Policymakers are concerned more broadly about stability and transparency in the capital markets, fair treatment of investors and market conduct. Asset managers will be impacted by reforms to trading and clearing arrangements. They will need to ensure appropriate dealing arrangements are in place for their clients.

The MAS set out its reporting requirements in cases of significant redemptions, gating or suspension of funds. Fund managers now need to notify the MAS if aggregate net redemptions exceed 10% of funds under management (FUM) in a calendar week or exceed 5% of FUM in any given dealing day. The MAS also plans to introduce a standardised fund gating and suspension report to ensure consistency of reporting. 

Around the world, retail participation in investment products is increasing and distribution models are adapting to technological changes. The International Organization of Securities Commission (IOSCO) has reiterated that “protecting retail consumers from misconduct and scams and fraud is a prerequisite to maintain trust and confidence in markets”.

Regulators are responding accordingly and raising the bar of expected standards. Asset managers are increasingly being expected to prove how they are delivering products to their target market and delivering good outcomes for clients. New requirements are being introduced, and long-standing issues, such as value for money, are being reviewed with an even closer focus.

Regulators expect asset managers to be well governed and operationally resilient. They are exploring new accountability frameworks to allocate responsibilities more precisely to senior managers. Diversity and inclusion are increasingly important topics for some regulators, who are becoming frustrated with a lack of industry progress. And in several jurisdictions, supervisors are focusing on firms’ arrangements to comply with sanctions and to prevent financial crime.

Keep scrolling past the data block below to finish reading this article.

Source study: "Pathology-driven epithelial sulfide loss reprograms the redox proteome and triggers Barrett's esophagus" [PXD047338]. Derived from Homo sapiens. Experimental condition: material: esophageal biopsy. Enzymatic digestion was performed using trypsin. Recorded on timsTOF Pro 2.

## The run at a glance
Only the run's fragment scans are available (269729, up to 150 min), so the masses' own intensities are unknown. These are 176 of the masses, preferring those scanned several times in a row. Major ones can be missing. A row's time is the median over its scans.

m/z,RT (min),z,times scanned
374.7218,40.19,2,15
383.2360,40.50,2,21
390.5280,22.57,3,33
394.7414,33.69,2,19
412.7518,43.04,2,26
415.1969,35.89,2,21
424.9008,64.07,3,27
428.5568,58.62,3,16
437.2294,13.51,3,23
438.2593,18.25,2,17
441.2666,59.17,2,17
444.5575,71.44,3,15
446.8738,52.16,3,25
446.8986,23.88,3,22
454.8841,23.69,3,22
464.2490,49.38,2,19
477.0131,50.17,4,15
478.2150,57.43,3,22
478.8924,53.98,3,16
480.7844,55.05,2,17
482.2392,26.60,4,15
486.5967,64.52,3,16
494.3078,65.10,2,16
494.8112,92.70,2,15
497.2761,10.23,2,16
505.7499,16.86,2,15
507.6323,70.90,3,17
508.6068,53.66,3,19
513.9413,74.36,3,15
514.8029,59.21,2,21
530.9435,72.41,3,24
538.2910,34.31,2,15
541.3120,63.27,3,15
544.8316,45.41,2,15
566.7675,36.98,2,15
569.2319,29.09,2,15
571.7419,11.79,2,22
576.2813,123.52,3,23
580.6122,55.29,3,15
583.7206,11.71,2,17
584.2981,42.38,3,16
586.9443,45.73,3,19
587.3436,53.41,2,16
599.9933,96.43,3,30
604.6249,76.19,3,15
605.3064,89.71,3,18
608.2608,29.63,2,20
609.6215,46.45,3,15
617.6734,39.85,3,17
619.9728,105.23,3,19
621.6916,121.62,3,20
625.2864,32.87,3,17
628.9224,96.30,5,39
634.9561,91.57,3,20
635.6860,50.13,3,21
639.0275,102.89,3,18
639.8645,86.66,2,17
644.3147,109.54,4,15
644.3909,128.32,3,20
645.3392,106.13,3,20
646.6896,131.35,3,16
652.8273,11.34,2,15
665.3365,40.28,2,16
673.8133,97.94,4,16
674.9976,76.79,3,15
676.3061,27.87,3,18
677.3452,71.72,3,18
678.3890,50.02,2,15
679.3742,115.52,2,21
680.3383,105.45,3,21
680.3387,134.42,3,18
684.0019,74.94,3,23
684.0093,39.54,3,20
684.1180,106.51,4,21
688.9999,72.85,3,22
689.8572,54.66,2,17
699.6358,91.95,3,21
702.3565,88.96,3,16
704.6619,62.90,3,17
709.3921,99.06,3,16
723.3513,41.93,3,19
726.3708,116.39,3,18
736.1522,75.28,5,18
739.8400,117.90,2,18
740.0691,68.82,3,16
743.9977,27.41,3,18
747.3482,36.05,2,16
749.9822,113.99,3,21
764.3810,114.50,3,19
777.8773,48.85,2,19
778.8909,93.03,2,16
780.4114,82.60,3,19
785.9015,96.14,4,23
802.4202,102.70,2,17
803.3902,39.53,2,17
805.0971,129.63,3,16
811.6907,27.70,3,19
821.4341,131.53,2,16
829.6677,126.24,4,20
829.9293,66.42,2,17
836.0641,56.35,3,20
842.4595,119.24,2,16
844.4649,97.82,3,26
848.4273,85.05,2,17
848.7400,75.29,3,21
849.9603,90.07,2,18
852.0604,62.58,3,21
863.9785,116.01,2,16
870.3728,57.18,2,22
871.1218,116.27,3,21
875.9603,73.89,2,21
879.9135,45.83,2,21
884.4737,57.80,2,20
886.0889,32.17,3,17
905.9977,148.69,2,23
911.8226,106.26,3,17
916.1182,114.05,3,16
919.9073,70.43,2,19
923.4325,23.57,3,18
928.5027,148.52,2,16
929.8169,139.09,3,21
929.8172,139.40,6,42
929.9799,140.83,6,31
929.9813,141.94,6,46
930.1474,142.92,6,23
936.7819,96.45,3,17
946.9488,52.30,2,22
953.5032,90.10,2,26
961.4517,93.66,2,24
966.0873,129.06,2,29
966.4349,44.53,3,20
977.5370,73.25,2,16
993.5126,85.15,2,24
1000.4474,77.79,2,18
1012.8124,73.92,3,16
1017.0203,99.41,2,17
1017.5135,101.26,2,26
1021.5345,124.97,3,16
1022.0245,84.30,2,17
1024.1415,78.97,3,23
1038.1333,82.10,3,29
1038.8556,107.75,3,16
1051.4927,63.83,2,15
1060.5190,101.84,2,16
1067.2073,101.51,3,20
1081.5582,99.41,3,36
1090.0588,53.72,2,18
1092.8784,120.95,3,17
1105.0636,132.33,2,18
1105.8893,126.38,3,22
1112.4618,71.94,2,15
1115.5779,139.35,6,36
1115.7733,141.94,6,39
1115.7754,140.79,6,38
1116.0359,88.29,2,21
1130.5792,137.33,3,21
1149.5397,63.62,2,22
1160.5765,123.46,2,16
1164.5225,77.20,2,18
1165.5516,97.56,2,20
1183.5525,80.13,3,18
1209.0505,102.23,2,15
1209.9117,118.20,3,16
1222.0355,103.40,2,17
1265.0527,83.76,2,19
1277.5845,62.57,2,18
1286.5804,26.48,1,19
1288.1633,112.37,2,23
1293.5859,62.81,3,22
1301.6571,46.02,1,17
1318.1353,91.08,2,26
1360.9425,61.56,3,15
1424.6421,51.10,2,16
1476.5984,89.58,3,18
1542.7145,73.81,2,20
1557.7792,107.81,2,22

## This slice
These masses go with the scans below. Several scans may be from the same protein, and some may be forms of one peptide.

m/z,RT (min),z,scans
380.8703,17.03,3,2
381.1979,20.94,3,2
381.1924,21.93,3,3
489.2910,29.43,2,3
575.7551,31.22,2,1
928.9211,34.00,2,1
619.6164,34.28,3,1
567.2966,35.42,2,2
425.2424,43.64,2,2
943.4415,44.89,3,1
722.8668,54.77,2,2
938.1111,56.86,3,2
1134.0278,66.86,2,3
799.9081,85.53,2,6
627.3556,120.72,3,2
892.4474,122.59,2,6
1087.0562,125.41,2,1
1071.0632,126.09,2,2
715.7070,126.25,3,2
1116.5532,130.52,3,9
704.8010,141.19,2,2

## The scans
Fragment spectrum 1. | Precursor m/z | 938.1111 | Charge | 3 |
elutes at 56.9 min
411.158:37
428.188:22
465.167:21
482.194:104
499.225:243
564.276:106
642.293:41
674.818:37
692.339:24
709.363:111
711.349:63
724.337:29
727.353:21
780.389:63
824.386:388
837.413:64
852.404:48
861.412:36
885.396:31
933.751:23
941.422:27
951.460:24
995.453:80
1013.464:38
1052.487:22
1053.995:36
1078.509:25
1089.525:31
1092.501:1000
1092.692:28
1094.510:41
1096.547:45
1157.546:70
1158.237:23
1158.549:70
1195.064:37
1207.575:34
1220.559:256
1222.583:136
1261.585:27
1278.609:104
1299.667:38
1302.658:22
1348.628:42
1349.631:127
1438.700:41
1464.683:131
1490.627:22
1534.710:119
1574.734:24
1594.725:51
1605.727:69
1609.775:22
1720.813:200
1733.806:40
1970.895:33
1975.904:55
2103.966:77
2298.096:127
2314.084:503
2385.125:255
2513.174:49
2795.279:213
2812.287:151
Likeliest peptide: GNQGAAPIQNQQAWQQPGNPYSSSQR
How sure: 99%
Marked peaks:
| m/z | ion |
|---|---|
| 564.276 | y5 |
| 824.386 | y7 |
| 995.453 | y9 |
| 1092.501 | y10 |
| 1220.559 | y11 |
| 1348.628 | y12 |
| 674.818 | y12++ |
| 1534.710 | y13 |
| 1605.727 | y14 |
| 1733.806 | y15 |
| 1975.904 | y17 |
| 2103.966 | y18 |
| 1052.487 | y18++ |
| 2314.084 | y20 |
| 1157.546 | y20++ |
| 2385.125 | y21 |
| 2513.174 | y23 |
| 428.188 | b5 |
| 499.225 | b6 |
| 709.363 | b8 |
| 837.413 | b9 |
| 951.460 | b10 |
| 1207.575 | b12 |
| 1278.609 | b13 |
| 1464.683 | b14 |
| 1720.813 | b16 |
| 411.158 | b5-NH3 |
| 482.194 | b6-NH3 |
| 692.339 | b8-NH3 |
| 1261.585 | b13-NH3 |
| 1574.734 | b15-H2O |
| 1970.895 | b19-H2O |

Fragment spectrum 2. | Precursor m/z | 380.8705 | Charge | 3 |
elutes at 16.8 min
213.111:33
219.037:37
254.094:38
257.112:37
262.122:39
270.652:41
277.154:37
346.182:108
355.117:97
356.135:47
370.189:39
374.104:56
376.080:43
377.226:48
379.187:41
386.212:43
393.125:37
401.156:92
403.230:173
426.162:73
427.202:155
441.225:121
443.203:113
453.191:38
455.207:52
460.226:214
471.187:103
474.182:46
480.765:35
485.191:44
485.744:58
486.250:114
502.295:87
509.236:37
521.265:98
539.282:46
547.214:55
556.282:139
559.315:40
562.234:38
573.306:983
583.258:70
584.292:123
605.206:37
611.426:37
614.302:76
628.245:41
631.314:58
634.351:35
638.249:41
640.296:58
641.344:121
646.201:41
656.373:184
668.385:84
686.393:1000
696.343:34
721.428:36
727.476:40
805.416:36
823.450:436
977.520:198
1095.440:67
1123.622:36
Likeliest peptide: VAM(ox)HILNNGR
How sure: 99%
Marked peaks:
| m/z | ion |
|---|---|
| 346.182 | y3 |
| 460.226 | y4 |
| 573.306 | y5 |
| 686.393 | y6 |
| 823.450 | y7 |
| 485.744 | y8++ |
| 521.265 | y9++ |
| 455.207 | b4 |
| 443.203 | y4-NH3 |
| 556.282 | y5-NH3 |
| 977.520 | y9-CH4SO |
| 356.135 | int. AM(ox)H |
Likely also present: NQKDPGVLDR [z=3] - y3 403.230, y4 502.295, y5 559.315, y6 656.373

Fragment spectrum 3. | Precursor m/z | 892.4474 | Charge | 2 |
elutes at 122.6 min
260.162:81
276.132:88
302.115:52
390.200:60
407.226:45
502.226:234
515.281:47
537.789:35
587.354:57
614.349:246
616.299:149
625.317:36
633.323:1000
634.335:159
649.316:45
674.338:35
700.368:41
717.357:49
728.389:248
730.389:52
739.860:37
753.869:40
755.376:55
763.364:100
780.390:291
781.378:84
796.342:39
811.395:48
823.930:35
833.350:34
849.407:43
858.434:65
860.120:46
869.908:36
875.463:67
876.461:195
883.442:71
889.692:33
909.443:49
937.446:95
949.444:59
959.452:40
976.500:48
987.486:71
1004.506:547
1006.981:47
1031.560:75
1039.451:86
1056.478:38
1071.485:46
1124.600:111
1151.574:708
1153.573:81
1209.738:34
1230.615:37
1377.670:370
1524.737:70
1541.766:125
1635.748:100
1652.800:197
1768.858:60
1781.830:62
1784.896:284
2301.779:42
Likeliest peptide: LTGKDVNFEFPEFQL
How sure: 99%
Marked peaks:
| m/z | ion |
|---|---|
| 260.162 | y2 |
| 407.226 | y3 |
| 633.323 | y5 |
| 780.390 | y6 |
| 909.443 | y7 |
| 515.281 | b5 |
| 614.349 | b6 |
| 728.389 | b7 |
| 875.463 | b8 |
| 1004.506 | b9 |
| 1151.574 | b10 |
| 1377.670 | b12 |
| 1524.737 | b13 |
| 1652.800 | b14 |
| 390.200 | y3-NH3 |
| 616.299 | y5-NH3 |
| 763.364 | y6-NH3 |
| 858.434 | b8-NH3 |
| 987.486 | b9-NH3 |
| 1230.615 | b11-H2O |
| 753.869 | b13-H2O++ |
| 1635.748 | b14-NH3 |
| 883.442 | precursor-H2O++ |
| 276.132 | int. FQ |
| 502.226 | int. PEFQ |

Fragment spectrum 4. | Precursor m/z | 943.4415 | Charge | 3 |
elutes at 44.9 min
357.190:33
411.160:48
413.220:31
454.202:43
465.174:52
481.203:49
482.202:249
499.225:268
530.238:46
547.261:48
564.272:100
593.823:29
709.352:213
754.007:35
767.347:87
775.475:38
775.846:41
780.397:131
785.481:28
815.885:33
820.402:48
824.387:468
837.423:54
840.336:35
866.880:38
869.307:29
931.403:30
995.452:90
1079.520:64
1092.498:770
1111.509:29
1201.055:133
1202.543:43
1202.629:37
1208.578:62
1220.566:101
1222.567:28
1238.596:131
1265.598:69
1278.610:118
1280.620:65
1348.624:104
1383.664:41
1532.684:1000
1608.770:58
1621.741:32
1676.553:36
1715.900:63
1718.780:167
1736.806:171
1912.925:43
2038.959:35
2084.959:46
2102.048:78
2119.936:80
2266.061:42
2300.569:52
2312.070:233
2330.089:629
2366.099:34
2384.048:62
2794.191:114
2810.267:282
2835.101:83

Closely linked to developments around investor choice, the debate continues on what represents appropriate “substance” in particular legal entities and how delegated portfolio managers are appropriately overseen. Firms need to navigate a difficult and uncertain path between meeting employee demand in remote or hybrid working and ensuring appropriate on-site resources.

Regulators continue to create new fund vehicles to offer more flexibility to fund management companies and investors, and to compete for market share. Authorities are also aiming to bolster private investment in illiquid assets to assist economic recovery. New vehicles and strategies are increasingly being made available to sophisticated and retail investors, enabling them to diversify their portfolios into wider asset classes. Regulators are concurrently keen to mitigate potential conduct risks and prevent harm.

Amid volatile markets, some regulators have been clarifying their expectations of fund managers regarding the inclusion of crypto assets in portfolios. Many regulators remain cautious. 


For more insight into key regulatory issues that CEOs and businesses should address, download our full report.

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“Policymakers are responding to developments and reviewing regulatory approaches and priorities. All stakeholders need to navigate widespread uncertainty.”